God's Existence and Buddhist philosophy: An Interesting Debate -2

Radio Active Decay and Quantum Fluctuation- Really uncaused?

Vir Gupta Showed his doubt while I mentioned about the non-causal nature of quantum phenomena to refute the first premise of Kal�m Cosmological Argument.  He responded in MM with the following statement: 

Avijit, you wrote: "In the radioactive decay of an atomic nucleus, an alpha, beta, or gamma particle begins to exist spontaneously, without a cause."

 I do not know from where you got the idea that radioactive decay without a cause. Radioactive decay occurs mostly due to electrostatic forces arising out of too many protons in the nucleus. There is a certain ratio of neutrons to protons is required for nucleus to be stable. Decay can also occur in some cases due to chemical environment. Please read below: 


There are forces in the nucleus that oppose each other, notably the strong force holding protons and neutrons to each other and the electrostatic force of protons repelling other protons. In many arrangements of protons and neutrons the electrostatic force causes instability in the nucleus causing it to decay. It will continue to decay until it reaches a stable combination. Nearly all decay products are themselves radioactive, giving rise to decay chains which eventually end in a stable nuclide.

... ( Read more...)


Dear Vir: At first we need  to know what "Causality" means scientifically. In physics, the concept that for certain pairs of events, a and b, event a must occur for event b to occur. That is, there is complete statistical correlation (100% to a zillion zeroes) between a and b and it is a direct correlation going from a to b.  In that case we can say that event b has a cause. But if an event b that is not dependent on the occurrence of any previous event(s) may be said to occur without a cause. Radioactive decay is one example of such a truly spontaneous event, one that occurs without cause.

Again in other way: Radioactive decay has been described as a random phenomenon which may be characterized statistically. This phenomenon truly random (outside the traditional laws of cause and effect).

Check this link: http://serc.carleton.edu/quantskills/methods/RadDecay.html 

"[T]he energy involved in the phenomena of radioactivity...becomes manifest as an emission of rays which...occurs spontaneously without any known cause of excitation..."

-- Mme. Marie Curie, Nobel Lecture, December 11, 1911

Also Aparthib, Brent Meeker, Victor Stenger's responses could be a help for the readers:


Vir Gupta also sent a second feedback to my answer, where he wrote

... Buddhist principle that nothing exists without a cause is universally applicable, right from the beginning of the universe. There is no exception to this rule. .


Well Vir, your lord Buddha with no offense [:-)], I presume was not familiar with Quantum mechanics. The quantum world is quite different compared to classical world. Quantum mechanics is usually pictured as a great revolutionary break, a giant "paradigm shift", away from classical mechanics. Buddha's law, "nothing exists without a cause" which you think universally applicable,  is not true for quantum world. Let me quote from Physicist Victor Stenger (Emeritus Professor of Physics and Astronomy, University of Hawaii and Adjunct Professor of Philosophy, University of Colorado) on  so-called "universally applicable" Buddhist rule :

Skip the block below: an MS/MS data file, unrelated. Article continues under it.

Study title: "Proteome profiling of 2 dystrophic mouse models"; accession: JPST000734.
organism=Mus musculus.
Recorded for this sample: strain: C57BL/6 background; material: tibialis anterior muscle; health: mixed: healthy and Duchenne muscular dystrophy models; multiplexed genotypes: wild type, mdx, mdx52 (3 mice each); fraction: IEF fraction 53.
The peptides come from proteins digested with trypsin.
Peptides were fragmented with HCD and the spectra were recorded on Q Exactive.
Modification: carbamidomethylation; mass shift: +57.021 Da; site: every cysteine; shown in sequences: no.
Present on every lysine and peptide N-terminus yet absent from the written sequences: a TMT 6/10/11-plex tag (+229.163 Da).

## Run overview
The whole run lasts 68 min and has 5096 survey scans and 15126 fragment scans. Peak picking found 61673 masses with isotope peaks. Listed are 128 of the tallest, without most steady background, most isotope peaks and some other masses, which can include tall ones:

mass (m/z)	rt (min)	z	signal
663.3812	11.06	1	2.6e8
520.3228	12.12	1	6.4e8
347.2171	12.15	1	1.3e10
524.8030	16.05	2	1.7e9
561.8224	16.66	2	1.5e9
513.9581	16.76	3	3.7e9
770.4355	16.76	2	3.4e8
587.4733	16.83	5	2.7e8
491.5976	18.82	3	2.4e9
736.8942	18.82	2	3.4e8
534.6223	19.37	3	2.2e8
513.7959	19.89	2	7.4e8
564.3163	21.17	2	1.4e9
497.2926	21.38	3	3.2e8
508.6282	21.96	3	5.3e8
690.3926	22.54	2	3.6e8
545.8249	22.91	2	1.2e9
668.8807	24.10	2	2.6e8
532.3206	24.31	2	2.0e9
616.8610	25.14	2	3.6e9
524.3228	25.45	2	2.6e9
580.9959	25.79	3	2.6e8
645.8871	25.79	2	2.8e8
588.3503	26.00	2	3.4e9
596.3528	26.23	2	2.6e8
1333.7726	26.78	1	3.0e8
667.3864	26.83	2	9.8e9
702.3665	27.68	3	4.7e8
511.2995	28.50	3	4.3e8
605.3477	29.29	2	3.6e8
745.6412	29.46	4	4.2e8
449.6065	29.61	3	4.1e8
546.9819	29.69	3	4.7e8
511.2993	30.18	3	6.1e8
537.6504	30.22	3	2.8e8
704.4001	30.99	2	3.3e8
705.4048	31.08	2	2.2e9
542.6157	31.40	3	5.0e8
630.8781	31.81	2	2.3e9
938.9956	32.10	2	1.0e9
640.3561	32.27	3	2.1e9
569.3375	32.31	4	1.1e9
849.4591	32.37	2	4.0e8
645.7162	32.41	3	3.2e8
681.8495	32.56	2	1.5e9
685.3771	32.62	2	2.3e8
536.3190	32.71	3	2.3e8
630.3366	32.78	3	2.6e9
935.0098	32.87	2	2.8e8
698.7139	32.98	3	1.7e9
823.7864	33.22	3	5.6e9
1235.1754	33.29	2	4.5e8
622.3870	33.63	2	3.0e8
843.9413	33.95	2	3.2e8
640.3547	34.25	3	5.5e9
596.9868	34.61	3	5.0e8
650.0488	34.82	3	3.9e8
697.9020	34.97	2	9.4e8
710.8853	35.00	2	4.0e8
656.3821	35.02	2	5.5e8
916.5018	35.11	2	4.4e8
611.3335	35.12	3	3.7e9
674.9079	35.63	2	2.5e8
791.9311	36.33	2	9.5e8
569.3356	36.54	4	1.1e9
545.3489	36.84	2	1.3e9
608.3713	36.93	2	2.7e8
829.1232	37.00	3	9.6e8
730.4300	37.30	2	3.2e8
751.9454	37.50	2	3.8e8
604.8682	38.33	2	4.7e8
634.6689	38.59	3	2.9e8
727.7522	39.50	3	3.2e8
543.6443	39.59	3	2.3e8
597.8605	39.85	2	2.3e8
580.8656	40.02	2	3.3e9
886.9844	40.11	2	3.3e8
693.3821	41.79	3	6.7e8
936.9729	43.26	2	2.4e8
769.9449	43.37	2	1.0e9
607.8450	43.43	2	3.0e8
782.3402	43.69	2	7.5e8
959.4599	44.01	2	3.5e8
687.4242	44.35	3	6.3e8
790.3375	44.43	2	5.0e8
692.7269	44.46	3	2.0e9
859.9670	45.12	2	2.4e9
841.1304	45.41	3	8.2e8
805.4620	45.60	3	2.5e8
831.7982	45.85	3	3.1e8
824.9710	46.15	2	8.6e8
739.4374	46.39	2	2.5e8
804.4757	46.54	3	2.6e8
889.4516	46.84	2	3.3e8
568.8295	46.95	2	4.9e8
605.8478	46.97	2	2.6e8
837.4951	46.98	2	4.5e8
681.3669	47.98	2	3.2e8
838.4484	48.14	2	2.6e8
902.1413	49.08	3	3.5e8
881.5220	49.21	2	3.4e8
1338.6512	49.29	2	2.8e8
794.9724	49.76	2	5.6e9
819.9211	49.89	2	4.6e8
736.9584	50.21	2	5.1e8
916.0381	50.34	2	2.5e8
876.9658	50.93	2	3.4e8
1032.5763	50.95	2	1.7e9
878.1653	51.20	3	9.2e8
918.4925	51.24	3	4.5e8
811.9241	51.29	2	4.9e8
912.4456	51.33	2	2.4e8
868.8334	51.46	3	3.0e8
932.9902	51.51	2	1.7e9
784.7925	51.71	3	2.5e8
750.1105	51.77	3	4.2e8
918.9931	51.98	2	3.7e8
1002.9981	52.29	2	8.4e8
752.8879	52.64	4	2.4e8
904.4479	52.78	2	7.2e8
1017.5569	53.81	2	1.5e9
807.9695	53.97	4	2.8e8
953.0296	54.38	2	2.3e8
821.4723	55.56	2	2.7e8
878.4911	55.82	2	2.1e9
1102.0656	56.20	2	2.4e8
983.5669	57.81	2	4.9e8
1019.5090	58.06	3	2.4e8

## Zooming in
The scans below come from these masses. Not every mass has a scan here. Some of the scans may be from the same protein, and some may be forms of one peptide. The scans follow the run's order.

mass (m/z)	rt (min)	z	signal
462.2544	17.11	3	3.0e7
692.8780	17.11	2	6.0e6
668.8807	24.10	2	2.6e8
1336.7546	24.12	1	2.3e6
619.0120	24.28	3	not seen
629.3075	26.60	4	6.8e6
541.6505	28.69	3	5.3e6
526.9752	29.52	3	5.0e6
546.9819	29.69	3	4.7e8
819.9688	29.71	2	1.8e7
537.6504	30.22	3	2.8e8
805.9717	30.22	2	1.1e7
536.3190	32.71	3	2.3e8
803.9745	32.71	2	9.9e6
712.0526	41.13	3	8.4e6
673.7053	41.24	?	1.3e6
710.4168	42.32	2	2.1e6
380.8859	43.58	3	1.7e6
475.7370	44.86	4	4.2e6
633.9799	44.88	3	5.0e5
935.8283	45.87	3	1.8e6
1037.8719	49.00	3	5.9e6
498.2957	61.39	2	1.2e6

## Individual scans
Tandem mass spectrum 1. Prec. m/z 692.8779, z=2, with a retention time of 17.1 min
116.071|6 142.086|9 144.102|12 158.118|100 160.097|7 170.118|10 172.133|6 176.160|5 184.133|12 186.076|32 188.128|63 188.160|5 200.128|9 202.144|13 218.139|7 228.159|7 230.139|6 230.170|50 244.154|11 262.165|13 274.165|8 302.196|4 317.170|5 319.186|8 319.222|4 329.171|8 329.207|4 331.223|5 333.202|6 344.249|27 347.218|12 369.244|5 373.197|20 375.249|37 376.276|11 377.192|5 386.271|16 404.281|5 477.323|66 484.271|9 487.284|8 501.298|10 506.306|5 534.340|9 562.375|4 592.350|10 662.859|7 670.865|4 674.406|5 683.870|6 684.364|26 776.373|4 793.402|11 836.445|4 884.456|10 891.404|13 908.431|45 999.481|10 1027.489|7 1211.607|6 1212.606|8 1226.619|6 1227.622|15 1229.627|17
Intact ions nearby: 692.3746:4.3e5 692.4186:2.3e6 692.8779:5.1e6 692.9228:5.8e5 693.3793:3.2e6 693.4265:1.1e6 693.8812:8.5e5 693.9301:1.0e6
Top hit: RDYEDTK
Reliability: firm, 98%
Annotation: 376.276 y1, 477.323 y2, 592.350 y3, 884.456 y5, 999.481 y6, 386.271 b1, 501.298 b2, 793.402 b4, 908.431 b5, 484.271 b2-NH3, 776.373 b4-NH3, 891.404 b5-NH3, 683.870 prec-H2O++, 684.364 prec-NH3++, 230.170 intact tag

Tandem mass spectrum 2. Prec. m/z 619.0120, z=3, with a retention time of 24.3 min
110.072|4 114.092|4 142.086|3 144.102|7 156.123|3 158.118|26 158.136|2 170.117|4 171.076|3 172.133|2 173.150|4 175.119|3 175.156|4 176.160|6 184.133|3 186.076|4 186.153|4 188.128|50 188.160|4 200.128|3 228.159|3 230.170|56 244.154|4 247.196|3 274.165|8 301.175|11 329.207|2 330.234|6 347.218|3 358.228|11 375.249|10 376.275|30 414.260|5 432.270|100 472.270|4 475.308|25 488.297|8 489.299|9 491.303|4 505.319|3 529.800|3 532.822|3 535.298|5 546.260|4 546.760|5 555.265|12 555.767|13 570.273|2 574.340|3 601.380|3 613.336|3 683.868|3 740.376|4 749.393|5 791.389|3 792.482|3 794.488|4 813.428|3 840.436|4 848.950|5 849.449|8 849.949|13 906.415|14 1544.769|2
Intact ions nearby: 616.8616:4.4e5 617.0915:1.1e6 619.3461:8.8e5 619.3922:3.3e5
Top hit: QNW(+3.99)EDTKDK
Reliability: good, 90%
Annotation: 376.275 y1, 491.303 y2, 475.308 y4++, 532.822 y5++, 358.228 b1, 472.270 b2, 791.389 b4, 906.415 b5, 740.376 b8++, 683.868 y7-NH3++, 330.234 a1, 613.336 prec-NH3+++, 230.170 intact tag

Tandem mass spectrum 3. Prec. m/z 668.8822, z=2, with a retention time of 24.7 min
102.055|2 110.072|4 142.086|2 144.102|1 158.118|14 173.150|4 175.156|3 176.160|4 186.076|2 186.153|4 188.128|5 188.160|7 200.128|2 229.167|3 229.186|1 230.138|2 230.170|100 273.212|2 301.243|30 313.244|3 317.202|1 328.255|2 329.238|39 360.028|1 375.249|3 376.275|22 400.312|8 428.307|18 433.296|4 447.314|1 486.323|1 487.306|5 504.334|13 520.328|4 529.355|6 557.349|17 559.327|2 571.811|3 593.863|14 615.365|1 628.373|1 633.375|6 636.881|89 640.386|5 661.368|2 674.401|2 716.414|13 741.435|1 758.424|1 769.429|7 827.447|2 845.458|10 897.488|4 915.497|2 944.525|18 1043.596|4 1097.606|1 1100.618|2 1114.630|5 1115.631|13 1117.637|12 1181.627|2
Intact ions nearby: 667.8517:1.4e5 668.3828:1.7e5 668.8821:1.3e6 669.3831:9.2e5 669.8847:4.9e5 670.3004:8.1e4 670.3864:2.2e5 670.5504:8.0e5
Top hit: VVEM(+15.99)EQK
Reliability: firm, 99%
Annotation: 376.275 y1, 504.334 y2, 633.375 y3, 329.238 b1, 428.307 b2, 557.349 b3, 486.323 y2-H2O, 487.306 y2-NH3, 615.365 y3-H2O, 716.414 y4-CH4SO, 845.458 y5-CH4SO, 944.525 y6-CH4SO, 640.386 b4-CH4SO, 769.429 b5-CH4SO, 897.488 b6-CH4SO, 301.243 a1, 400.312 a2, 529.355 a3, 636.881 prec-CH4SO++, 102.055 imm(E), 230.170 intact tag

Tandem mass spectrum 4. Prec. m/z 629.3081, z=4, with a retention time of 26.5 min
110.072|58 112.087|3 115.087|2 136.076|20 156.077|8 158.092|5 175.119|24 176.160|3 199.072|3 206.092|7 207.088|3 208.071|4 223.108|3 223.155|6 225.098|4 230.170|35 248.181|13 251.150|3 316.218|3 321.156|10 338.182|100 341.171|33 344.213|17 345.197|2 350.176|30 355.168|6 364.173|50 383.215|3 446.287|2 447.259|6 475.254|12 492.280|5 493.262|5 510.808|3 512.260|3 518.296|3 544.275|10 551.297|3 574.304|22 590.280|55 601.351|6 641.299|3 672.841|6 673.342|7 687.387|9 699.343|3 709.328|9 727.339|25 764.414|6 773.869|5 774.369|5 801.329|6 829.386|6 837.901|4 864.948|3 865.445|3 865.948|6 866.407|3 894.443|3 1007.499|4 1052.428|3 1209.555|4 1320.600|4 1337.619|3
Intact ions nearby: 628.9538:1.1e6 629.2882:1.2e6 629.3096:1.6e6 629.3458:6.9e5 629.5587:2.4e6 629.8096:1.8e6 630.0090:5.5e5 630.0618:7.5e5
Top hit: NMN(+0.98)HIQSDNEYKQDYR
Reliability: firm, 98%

"... Perhaps it is intuitively obvious for him, but not to physicist like myself. Quantum phenomenon, such as atomic transitions and radioactive decay of nuclei, seem to happen without prior cause. In fact, the highly successful theory of quantum mechanics does not predict the occurence of these events, just their probabilities for taking place;... we have no current basis for assuming such cause exist. After all Quantum mechanics is almost a century old and has been utilized with immense success over the period, with no sign of such causes ever being found (Has Science Found God? : The Latest Results in the Search for Purpose in the Universe , pp 173)

There are some more quote  from famous physicists (available in the Net) on how Quantum fluctuation works :


"In the everyday world, energy is always unalterably fixed; the law of energy conservation is a cornerstone of classical physics. But in the quantum microworld, energy can appear and disappear out of nowhere in a spontaneous and unpredictable fashion." (Prof. Paul Davies, God and the New Physics. London: J.M. Dent & Sons)

"...the idea of a First Cause sounds somewhat fishy in light of the modern theory of quantum mechanics. According to the most commonly accepted interpretation of quantum mechanics, individual subatomic particles can behave in unpredictable ways and there are numerous random, uncaused events." (Richard Morris, Achilles in the Quantum World. New York: Henry Holt & Co., 1997)

The following article of Quentin Smith explains the The Uncaused Beginning of the Universe quite elaborately (a bit technical for general readers)


Buddha and some other philosophers perhaps developed their rules (before 8th century AD) based on intuition and common sense. You know what common sense is. It's the human intuition and common sense that told us that Earth was flat for centuries. Objective observation, on the other hand, tells us that Earth is round.


Wed Nov 10, 2004

It seemed my above response could not satisfy Vir completely. So he came with his arguments again...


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